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Cryptosporidium and Giardia in dam water on sheep farms – An important source of transmission?

Zahedi, A.ORCID: 0000-0002-0165-3797, Ryan, U.ORCID: 0000-0003-2710-9324, Rawlings, V., Greay, T., Hancock, S.ORCID: 0000-0002-4115-4642, Bruce, M.ORCID: 0000-0003-3176-2094 and Jacobson, C.ORCID: 0000-0001-9427-1941 (2020) Cryptosporidium and Giardia in dam water on sheep farms – An important source of transmission? Veterinary Parasitology, 288 . Art. 109281.

Link to Published Version: https://doi.org/10.1016/j.vetpar.2020.109281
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Abstract

Cryptosporidium and Giardia infections can negatively impact livestock health and reduce productivity, and some species and genotypes infecting livestock have zoonotic potential. Infection occurs via the faecal-oral route. Waterborne infections are a recognised source of infection for humans, but the role of livestock drinking water as a source of infection in livestock has not been described. This study aimed to determine whether contaminated drinking water supplies, such as farm dams, are a likely transmission source for Cryptosporidium and Giardia infections for extensively managed sheep. Dam water samples (n = 47) were collected during autumn, winter and spring from 12 farm dams located on six different farms in south west Western Australia, and faecal samples (n = 349) were collected from sheep with access to these dams. All samples were initially screened for Cryptosporidium spp. at the 18S locus and Giardia spp. at the gdh gene using qPCR, and oocyst numbers were determined directly from the qPCR data using DNA standards calibrated by droplet digital PCR. Cryptosporidium-positive sheep faecal samples were typed and subtyped by sequence analysis of 18S and gp60 loci, respectively. Giardia-specific PCR and Sanger sequencing targeting tpi and gdh loci were performed on Giardia- positive sheep faecal samples to characterise Giardia duodenalis assemblages. To identify Cryptosporidium and Giardia spp. in dam water samples, next-generation sequencing analysis of 18S and gdh amplicons were performed, respectively. Two species of Cryptosporidium (Cryptosporidium xiaoi and Cryptospordium ubiquitum (subtype family XIIa)) were detected in 38/345 sheep faecal samples, and in water from 9/12 farm dams during the study period, with C. xiaoi the species most frequently detected in both faeces and dam water overall. Giardia duodenalis assemblages AI, AII and E were detected in 36/348 faecal samples and water from 10/12 farm dams. For dam water samples where oo/cysts were detected by qPCR, Cryptosporidium oocyst concentration ranged from 518–2429 oocysts/L (n = 14), and Giardia cyst concentration ranged from 102 to 1077 cysts/L (n = 17). Cryptosporidium and Giardia with zoonotic potential were detected in farm dam water, including C. ubiquitum, C. hominis, C. parvum, C. cuniculus, C. xiaoi, and G. duodenalis assemblages A, B and E. The findings suggest that dam water can be contaminated with Cryptosporidium species and G. duodenalis assemblages that may infect sheep and with zoonotic potential, and farm dam water may represent one source of transmission for infections.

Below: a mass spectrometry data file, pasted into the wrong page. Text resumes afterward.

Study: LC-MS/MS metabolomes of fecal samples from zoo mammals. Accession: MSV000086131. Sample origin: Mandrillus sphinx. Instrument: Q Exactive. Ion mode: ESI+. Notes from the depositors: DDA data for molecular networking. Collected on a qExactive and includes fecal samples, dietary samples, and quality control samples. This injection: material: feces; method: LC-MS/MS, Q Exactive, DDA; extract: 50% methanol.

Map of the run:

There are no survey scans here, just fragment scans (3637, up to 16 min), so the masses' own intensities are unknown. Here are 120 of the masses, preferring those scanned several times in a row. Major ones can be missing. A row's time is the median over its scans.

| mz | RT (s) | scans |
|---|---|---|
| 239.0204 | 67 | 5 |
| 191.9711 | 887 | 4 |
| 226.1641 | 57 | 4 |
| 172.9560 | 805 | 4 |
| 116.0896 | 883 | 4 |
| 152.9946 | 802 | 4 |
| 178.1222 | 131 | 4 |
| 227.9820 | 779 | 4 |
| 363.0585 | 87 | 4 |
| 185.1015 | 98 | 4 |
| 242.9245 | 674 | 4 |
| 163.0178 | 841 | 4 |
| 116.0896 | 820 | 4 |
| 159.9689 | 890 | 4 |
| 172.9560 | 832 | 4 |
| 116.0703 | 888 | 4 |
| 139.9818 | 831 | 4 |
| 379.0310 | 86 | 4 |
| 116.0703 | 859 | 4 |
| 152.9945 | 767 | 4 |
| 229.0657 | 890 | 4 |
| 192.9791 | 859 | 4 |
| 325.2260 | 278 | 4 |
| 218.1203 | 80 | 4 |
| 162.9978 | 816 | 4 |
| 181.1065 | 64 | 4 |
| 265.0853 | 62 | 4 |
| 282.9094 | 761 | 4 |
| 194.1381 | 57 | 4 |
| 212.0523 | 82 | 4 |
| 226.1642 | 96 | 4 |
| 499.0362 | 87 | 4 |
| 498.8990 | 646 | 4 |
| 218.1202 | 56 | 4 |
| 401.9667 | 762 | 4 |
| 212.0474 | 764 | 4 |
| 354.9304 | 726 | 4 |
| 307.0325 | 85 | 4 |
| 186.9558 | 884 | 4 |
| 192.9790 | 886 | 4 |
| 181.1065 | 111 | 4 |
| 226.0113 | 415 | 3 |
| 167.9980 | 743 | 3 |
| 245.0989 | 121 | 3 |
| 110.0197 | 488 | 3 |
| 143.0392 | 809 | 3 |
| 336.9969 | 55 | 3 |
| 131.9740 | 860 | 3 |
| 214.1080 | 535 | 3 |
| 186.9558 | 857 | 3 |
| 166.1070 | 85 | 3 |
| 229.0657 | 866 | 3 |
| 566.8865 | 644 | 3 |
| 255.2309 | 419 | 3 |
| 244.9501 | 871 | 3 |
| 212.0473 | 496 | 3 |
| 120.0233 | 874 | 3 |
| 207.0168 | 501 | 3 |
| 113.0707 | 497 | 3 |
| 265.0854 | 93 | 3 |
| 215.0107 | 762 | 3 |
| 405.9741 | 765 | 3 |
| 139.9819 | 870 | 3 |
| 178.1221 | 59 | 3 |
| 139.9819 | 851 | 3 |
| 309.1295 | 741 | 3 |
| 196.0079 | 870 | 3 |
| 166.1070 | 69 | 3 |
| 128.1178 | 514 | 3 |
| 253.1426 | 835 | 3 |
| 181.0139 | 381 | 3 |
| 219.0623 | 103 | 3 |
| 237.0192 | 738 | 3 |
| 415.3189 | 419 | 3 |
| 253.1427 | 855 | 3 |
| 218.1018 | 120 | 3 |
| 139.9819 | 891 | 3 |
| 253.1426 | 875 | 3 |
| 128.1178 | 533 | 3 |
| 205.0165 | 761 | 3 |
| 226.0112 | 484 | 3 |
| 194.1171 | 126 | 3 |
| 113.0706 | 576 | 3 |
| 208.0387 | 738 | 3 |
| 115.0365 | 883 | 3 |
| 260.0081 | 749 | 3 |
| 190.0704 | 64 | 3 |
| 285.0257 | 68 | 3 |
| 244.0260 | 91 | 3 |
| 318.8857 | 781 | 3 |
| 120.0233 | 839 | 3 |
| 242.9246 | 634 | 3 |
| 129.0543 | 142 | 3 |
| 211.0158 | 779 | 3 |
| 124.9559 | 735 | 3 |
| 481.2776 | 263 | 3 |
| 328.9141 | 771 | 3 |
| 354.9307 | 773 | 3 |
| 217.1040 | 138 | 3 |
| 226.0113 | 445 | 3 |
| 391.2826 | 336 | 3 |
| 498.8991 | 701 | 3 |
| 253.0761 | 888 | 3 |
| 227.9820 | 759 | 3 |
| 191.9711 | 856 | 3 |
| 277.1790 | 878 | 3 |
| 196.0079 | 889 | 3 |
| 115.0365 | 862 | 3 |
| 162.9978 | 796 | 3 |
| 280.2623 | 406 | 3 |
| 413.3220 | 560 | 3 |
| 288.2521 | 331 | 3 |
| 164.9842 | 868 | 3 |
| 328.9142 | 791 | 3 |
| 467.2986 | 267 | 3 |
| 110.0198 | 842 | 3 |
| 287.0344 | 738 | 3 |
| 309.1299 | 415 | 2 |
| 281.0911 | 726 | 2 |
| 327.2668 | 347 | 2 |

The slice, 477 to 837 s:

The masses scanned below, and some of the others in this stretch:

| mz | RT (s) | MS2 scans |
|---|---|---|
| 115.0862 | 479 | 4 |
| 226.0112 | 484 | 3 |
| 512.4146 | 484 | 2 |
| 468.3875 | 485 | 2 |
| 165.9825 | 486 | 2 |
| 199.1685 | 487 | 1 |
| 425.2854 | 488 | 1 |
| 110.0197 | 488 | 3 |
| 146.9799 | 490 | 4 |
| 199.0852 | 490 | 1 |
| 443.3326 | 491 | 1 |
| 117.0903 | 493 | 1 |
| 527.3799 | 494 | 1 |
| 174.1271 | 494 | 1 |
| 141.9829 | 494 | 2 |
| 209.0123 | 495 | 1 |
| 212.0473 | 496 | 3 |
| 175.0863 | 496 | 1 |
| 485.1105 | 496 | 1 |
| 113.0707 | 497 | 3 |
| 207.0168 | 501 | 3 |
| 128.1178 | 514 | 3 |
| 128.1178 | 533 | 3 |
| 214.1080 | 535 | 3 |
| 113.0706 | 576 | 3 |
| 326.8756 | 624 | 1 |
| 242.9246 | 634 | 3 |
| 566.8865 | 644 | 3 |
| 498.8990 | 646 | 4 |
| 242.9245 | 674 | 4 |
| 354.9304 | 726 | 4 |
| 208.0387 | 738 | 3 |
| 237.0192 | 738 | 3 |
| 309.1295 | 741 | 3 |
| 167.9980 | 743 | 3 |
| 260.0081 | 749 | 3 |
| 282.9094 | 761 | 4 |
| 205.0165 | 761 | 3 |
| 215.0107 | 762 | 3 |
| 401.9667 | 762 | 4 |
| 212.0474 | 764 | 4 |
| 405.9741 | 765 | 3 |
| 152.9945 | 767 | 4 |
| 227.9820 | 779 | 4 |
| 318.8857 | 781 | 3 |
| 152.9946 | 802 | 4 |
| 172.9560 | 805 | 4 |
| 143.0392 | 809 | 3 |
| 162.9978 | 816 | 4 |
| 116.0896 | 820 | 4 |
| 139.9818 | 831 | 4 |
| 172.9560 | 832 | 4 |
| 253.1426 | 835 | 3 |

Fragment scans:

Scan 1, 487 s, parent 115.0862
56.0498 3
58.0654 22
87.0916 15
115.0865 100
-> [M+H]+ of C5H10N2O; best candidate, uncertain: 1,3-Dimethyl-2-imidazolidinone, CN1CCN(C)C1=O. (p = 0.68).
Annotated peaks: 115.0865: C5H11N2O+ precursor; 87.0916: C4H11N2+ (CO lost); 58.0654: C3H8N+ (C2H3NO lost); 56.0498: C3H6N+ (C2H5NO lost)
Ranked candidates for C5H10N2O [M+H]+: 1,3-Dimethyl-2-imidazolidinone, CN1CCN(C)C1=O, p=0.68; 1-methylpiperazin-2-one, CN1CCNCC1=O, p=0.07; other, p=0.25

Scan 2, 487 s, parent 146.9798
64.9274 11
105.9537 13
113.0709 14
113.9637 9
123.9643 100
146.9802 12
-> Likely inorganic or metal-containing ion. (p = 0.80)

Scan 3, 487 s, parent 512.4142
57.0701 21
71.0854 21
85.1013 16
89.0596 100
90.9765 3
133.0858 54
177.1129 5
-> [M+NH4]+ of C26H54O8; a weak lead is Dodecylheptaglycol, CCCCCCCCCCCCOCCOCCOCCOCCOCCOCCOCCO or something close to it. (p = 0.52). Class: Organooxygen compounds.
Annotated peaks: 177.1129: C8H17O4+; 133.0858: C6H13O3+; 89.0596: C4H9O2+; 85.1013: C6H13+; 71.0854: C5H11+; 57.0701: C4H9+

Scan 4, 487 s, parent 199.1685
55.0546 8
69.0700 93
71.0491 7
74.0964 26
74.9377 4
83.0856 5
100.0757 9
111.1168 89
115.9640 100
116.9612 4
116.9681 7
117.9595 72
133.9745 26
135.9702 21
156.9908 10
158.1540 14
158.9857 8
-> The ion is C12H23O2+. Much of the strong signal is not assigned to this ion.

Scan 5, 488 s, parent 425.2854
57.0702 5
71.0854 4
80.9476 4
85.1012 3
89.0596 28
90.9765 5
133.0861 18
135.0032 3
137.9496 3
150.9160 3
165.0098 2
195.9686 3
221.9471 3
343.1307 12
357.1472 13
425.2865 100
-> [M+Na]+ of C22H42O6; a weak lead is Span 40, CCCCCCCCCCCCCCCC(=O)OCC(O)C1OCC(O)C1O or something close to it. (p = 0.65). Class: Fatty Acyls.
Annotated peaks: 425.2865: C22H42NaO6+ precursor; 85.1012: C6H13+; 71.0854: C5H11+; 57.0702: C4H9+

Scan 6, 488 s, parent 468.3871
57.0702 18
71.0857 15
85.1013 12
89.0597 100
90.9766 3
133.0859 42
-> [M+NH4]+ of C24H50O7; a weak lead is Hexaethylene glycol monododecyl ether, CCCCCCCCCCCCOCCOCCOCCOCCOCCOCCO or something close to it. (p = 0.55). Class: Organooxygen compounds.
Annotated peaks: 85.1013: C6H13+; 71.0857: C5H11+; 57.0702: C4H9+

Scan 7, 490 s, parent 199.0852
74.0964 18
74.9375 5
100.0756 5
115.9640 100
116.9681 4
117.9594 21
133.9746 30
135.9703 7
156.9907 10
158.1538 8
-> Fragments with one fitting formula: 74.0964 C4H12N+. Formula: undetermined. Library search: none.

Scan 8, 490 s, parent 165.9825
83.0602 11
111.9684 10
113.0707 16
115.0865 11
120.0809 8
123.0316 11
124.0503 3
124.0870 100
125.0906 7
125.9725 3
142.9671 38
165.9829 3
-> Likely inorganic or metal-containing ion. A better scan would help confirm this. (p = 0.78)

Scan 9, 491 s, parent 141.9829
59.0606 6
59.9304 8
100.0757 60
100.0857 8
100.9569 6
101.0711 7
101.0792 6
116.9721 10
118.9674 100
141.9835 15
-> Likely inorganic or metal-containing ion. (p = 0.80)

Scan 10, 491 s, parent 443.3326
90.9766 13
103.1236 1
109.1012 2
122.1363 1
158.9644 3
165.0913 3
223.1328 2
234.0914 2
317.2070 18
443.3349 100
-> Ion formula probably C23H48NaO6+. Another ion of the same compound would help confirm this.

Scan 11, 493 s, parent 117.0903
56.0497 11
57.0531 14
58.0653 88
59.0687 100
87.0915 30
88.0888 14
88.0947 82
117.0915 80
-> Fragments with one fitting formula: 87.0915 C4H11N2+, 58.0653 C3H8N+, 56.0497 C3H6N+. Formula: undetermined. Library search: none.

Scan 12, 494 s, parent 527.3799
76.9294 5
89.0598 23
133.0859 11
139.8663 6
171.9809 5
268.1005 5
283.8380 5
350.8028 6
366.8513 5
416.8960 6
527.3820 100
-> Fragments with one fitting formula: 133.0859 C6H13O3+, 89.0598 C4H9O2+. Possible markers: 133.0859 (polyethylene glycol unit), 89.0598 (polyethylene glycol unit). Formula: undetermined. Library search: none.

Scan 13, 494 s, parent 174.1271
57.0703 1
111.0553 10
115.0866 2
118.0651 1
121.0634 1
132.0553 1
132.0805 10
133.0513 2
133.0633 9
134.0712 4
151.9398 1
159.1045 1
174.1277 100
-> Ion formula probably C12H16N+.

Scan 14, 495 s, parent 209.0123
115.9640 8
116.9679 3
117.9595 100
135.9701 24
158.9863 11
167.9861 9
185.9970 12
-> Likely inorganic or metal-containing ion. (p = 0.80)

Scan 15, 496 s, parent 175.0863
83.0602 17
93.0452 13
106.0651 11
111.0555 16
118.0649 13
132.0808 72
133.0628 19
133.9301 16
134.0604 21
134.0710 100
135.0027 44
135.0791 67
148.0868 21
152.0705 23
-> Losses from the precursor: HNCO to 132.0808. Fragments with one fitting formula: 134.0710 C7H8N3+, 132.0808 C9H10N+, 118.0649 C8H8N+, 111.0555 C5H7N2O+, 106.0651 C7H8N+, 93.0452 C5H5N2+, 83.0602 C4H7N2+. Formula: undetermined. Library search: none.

Item Type: Journal Article
Murdoch Affiliation(s): Centre for Animal Production and Health
Publisher: Elsevier BV
Copyright: © 2020 Elsevier B.V.
URI: http://researchrepository.murdoch.edu.au/id/eprint/58684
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